NBA SUPERSTAR & MOVIE PRODUCER SHAQUILLE O’NEAL HOSTS FREE SCREENINGS OF OSCAR® NOMINATED SHORT DOCUMENTARY “THE QUEEN OF BASKETBALL” AT THE HISTORIC CAPRI THEATRE IN JACKSON, MISSISSIPPI TO CELEBRATE AND HONOR THE BIRTHDAY OF
LUSIA “LUCY” HARRIS – THE QUEEN OF BASKETBALL: THURSDAY, FEBRUARY 10, 2022
THE 22-MINUTE SHORT FILM WILL SHOW ADMISSION FREE NON-STOP IN MISSISSIPPI’S CAPITAL CITY, JACKSON,
AT THE IMMACULATELY RESTORED CAPRI THEATRE STARTING AT 11:00 AM WITH THE LAST SHOWING AT 4:15 PM
THURSDAY, FEBRUARY 10, 2022, JACKSON, MS – NBA Superstar and movie producer Shaquille O’Neal announced today he is hosting continuous screenings of an Oscar® nominated film at the Capri Theatre in Jackson, MS in honor of the birthday of the late Lusia “Lucy” Harris aka The Queen of Basketball born on February 10, 1955, in nearby Greenwood, MS.
Ms. Harris is the subject of the Academy Award® nominated short subject documentary THE QUEEN OF BASKETBALL directed by two-time Academy Award® nominee Ben Proudfoot. Ms. Harris passed away on January 18, 2022, just three weeks prior to the Oscar® announcement. The film was produced in Ms. Harris’ hometown of Greenwood, Mississippi.
Executive Producer O’Neal states: “Today would have been Lucy’s 67th birthday; so, In her honor, I’m bringing the THE QUEEN OF BASKETBALL to the big screen for everyone in Mississippi. In honor of her life achievements and to celebrate her story’s Oscar® nomination, I’m encouraging parents to take their children, coaches to take their teams and black families with little black girls to experience Lucy’s story.”
The screenings at Jackson’s historic Capri Theatre, recently lovingly restored, will take place today – Thursday, February 10 starting at 11:00 AM and will run continuously with the last screening beginning at 4:15 PM.
3023 N. State Street, Jackson, MS
11:00 AM, 11:45 AM, 12:30 PM,
1:15 PM, 2:00 PM, 2:45 PM,
3:30 PM and 4:15 PM.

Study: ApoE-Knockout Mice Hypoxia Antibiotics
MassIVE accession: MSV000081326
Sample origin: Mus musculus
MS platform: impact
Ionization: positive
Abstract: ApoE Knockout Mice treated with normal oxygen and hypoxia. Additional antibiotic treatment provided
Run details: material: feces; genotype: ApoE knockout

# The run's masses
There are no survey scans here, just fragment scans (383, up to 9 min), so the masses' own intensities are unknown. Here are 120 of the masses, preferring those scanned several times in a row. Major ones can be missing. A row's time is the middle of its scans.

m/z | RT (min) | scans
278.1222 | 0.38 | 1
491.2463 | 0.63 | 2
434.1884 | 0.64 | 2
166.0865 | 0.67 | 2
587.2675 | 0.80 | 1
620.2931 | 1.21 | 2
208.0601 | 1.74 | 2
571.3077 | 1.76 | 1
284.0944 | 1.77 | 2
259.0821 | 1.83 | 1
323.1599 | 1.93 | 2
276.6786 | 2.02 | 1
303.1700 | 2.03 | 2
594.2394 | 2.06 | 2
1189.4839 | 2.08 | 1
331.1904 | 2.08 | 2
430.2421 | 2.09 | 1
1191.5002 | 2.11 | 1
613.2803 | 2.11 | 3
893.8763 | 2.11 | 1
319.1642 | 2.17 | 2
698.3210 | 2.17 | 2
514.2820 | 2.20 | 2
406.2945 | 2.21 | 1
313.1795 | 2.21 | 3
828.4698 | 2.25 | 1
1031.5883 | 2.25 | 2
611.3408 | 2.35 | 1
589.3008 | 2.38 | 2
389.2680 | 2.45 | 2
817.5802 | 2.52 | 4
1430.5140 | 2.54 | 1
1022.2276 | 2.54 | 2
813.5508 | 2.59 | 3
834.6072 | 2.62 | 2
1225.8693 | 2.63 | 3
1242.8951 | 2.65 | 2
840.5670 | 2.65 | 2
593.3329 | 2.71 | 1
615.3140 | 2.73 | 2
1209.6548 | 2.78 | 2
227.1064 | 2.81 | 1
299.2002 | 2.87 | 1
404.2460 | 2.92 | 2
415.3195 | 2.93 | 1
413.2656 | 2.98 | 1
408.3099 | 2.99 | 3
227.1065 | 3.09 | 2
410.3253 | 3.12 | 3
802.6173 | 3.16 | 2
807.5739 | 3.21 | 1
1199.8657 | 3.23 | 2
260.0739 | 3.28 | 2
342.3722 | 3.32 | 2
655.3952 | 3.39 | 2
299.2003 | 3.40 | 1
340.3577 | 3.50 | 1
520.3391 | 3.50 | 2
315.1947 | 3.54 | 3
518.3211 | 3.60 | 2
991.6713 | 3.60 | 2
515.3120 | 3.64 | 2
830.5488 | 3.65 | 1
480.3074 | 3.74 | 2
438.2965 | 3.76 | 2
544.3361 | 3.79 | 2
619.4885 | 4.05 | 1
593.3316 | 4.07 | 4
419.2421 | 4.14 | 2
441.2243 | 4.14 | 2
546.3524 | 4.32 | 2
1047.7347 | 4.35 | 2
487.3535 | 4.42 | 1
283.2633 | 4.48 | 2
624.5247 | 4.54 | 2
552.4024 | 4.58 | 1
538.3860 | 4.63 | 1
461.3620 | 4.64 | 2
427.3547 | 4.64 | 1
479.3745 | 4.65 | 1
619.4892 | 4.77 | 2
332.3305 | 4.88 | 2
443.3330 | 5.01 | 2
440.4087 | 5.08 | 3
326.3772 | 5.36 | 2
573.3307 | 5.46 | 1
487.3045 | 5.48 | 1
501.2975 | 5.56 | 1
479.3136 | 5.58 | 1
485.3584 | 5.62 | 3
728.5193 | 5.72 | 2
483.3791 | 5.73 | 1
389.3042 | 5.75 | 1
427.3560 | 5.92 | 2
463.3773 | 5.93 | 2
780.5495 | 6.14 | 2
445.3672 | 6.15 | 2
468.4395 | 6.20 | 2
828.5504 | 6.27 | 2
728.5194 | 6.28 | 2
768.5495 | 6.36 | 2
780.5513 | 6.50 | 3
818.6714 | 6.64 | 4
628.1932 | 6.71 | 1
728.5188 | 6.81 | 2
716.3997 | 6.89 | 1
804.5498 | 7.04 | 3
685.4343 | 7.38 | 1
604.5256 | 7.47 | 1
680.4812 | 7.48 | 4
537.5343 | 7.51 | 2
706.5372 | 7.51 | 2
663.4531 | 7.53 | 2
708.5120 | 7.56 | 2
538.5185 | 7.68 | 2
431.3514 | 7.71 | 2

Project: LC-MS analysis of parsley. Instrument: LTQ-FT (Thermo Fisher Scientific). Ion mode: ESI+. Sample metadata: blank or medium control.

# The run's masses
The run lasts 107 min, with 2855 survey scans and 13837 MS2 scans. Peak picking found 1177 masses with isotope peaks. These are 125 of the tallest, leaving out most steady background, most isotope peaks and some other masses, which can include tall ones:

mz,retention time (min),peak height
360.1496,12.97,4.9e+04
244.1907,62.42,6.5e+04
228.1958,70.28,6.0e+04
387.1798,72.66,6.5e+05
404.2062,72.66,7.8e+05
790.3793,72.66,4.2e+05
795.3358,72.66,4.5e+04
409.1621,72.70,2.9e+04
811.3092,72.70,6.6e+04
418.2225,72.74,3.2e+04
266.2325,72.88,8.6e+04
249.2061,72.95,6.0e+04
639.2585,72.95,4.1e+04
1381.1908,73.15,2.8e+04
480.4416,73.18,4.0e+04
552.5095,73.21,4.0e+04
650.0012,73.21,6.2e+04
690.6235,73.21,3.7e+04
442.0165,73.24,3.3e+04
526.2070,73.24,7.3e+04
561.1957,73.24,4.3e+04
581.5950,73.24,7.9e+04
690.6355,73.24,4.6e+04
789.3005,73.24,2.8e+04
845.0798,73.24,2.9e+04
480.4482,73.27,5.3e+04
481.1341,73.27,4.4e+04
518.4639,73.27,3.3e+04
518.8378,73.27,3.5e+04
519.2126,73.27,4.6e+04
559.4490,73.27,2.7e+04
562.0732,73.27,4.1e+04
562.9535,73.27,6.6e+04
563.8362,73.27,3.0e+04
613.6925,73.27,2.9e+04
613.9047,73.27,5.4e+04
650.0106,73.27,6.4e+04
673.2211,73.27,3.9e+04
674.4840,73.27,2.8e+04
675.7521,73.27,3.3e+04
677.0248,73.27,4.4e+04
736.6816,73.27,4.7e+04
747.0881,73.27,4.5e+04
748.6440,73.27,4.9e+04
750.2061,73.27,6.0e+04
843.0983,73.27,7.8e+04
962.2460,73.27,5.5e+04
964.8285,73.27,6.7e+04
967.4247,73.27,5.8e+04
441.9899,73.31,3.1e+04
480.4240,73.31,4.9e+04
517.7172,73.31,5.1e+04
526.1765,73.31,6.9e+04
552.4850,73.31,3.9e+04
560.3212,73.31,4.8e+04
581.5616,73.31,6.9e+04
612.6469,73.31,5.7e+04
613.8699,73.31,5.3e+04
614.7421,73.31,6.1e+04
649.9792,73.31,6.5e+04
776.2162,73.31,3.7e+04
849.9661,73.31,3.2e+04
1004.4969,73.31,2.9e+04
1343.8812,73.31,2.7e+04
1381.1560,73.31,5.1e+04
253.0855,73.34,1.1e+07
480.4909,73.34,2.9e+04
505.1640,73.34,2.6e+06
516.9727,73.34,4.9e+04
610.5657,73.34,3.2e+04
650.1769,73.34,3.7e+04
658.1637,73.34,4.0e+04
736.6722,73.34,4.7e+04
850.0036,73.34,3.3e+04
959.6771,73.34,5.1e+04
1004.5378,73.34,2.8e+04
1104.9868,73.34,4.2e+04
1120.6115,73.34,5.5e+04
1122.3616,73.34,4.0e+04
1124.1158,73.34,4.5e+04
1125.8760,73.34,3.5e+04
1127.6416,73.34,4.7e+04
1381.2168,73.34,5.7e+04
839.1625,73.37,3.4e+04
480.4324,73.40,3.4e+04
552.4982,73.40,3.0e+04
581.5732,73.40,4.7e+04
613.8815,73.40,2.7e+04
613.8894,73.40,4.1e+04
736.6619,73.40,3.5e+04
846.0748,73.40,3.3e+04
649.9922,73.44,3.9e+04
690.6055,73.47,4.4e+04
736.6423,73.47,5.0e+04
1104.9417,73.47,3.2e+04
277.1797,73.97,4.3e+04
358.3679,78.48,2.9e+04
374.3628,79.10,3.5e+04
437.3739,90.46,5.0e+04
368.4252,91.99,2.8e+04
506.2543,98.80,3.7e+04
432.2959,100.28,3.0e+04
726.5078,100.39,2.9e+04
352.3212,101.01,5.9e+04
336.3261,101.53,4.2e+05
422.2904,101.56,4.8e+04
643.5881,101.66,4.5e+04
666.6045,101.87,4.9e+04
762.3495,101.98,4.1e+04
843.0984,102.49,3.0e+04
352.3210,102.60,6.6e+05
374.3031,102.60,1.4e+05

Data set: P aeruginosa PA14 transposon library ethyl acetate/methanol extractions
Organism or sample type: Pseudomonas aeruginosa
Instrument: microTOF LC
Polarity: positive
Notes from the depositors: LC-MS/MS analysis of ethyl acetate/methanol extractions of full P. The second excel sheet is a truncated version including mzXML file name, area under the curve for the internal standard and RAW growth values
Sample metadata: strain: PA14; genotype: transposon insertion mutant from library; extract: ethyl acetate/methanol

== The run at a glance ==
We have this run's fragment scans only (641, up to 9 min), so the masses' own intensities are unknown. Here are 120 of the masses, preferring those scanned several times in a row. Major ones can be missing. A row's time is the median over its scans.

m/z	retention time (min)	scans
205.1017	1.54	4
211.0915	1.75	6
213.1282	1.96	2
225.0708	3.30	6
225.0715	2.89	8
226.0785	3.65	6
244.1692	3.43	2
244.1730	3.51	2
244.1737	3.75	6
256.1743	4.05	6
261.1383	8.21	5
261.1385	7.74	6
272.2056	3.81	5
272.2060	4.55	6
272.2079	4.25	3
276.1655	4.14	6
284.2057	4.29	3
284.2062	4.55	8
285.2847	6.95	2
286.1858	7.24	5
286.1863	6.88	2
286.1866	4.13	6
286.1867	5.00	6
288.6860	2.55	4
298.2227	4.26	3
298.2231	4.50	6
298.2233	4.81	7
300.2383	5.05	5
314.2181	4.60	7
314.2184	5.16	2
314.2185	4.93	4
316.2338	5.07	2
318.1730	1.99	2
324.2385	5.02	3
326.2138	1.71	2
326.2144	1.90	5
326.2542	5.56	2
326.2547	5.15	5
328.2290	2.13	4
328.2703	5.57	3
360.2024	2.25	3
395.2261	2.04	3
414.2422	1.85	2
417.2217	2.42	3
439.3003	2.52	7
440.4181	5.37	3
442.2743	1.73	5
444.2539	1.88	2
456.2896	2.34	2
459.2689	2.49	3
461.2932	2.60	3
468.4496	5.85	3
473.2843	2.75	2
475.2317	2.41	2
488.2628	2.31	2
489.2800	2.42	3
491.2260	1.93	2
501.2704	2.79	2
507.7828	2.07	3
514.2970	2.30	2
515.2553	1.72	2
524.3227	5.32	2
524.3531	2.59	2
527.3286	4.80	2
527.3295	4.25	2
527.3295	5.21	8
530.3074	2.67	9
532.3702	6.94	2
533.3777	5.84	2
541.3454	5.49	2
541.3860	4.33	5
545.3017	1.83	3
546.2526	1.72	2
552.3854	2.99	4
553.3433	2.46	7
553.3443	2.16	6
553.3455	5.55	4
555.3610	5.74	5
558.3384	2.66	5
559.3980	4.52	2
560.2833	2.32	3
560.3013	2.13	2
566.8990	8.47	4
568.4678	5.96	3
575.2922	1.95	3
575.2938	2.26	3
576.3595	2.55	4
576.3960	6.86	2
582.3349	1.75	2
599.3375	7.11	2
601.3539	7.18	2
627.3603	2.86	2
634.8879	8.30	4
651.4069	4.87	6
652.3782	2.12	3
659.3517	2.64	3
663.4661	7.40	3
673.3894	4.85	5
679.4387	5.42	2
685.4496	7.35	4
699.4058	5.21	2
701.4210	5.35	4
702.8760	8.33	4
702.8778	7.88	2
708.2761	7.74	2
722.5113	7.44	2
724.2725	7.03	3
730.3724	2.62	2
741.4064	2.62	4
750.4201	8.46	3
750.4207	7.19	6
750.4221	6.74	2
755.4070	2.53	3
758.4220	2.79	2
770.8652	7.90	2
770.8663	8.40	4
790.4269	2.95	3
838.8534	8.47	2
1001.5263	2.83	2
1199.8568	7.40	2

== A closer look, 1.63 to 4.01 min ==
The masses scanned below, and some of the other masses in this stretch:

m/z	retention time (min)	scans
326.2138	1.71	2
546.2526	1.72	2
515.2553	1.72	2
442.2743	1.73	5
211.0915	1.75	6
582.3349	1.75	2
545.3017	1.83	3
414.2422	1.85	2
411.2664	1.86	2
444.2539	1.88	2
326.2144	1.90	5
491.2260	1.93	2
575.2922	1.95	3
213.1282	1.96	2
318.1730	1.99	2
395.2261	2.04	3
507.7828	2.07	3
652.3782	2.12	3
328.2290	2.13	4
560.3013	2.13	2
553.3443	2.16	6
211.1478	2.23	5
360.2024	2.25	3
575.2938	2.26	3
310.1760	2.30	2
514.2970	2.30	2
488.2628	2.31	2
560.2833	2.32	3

Tickets are free at the Box Office
THE QUEEN OF BASKETBALL is the story of Lusia “Lucy” Harris — a pioneering athlete who became a basketball phenomenon in the 1970s, making history as the first woman to score a basket in the Olympics and was one of the first two women inducted into the Naismith Memorial Basketball Hall of Fame.
As a child of sharecroppers growing up in rural Mississippi, Lucy often stayed up past her bedtime watching her favorite N.B.A. players, dreaming of one day playing on the same courts. Reaching 6 feet 3 inches by the time she was in high school, Lucy was often called “long and tall and that’s all” by her classmates — but she knew her height would be an asset on the court. And she wasn’t just tall enough to play the game. She was a rare talent who would go on to be a three-time national college champion and an Olympic silver medalist, making her a national sensation by the time she finished her college career.
For an electrifying young basketball player on the national stage, success often comes with a lucrative professional contract and brand deals — but Lucy’s moment came in the 1970s, decades before the W.N.B.A. was founded, when few opportunities were available to female athletes interested in pursuing a professional career. In the film, which is now a New York Times Op-Doc film, Lucy tells the story in her own words of what happens when an unstoppable talent runs out of games to win.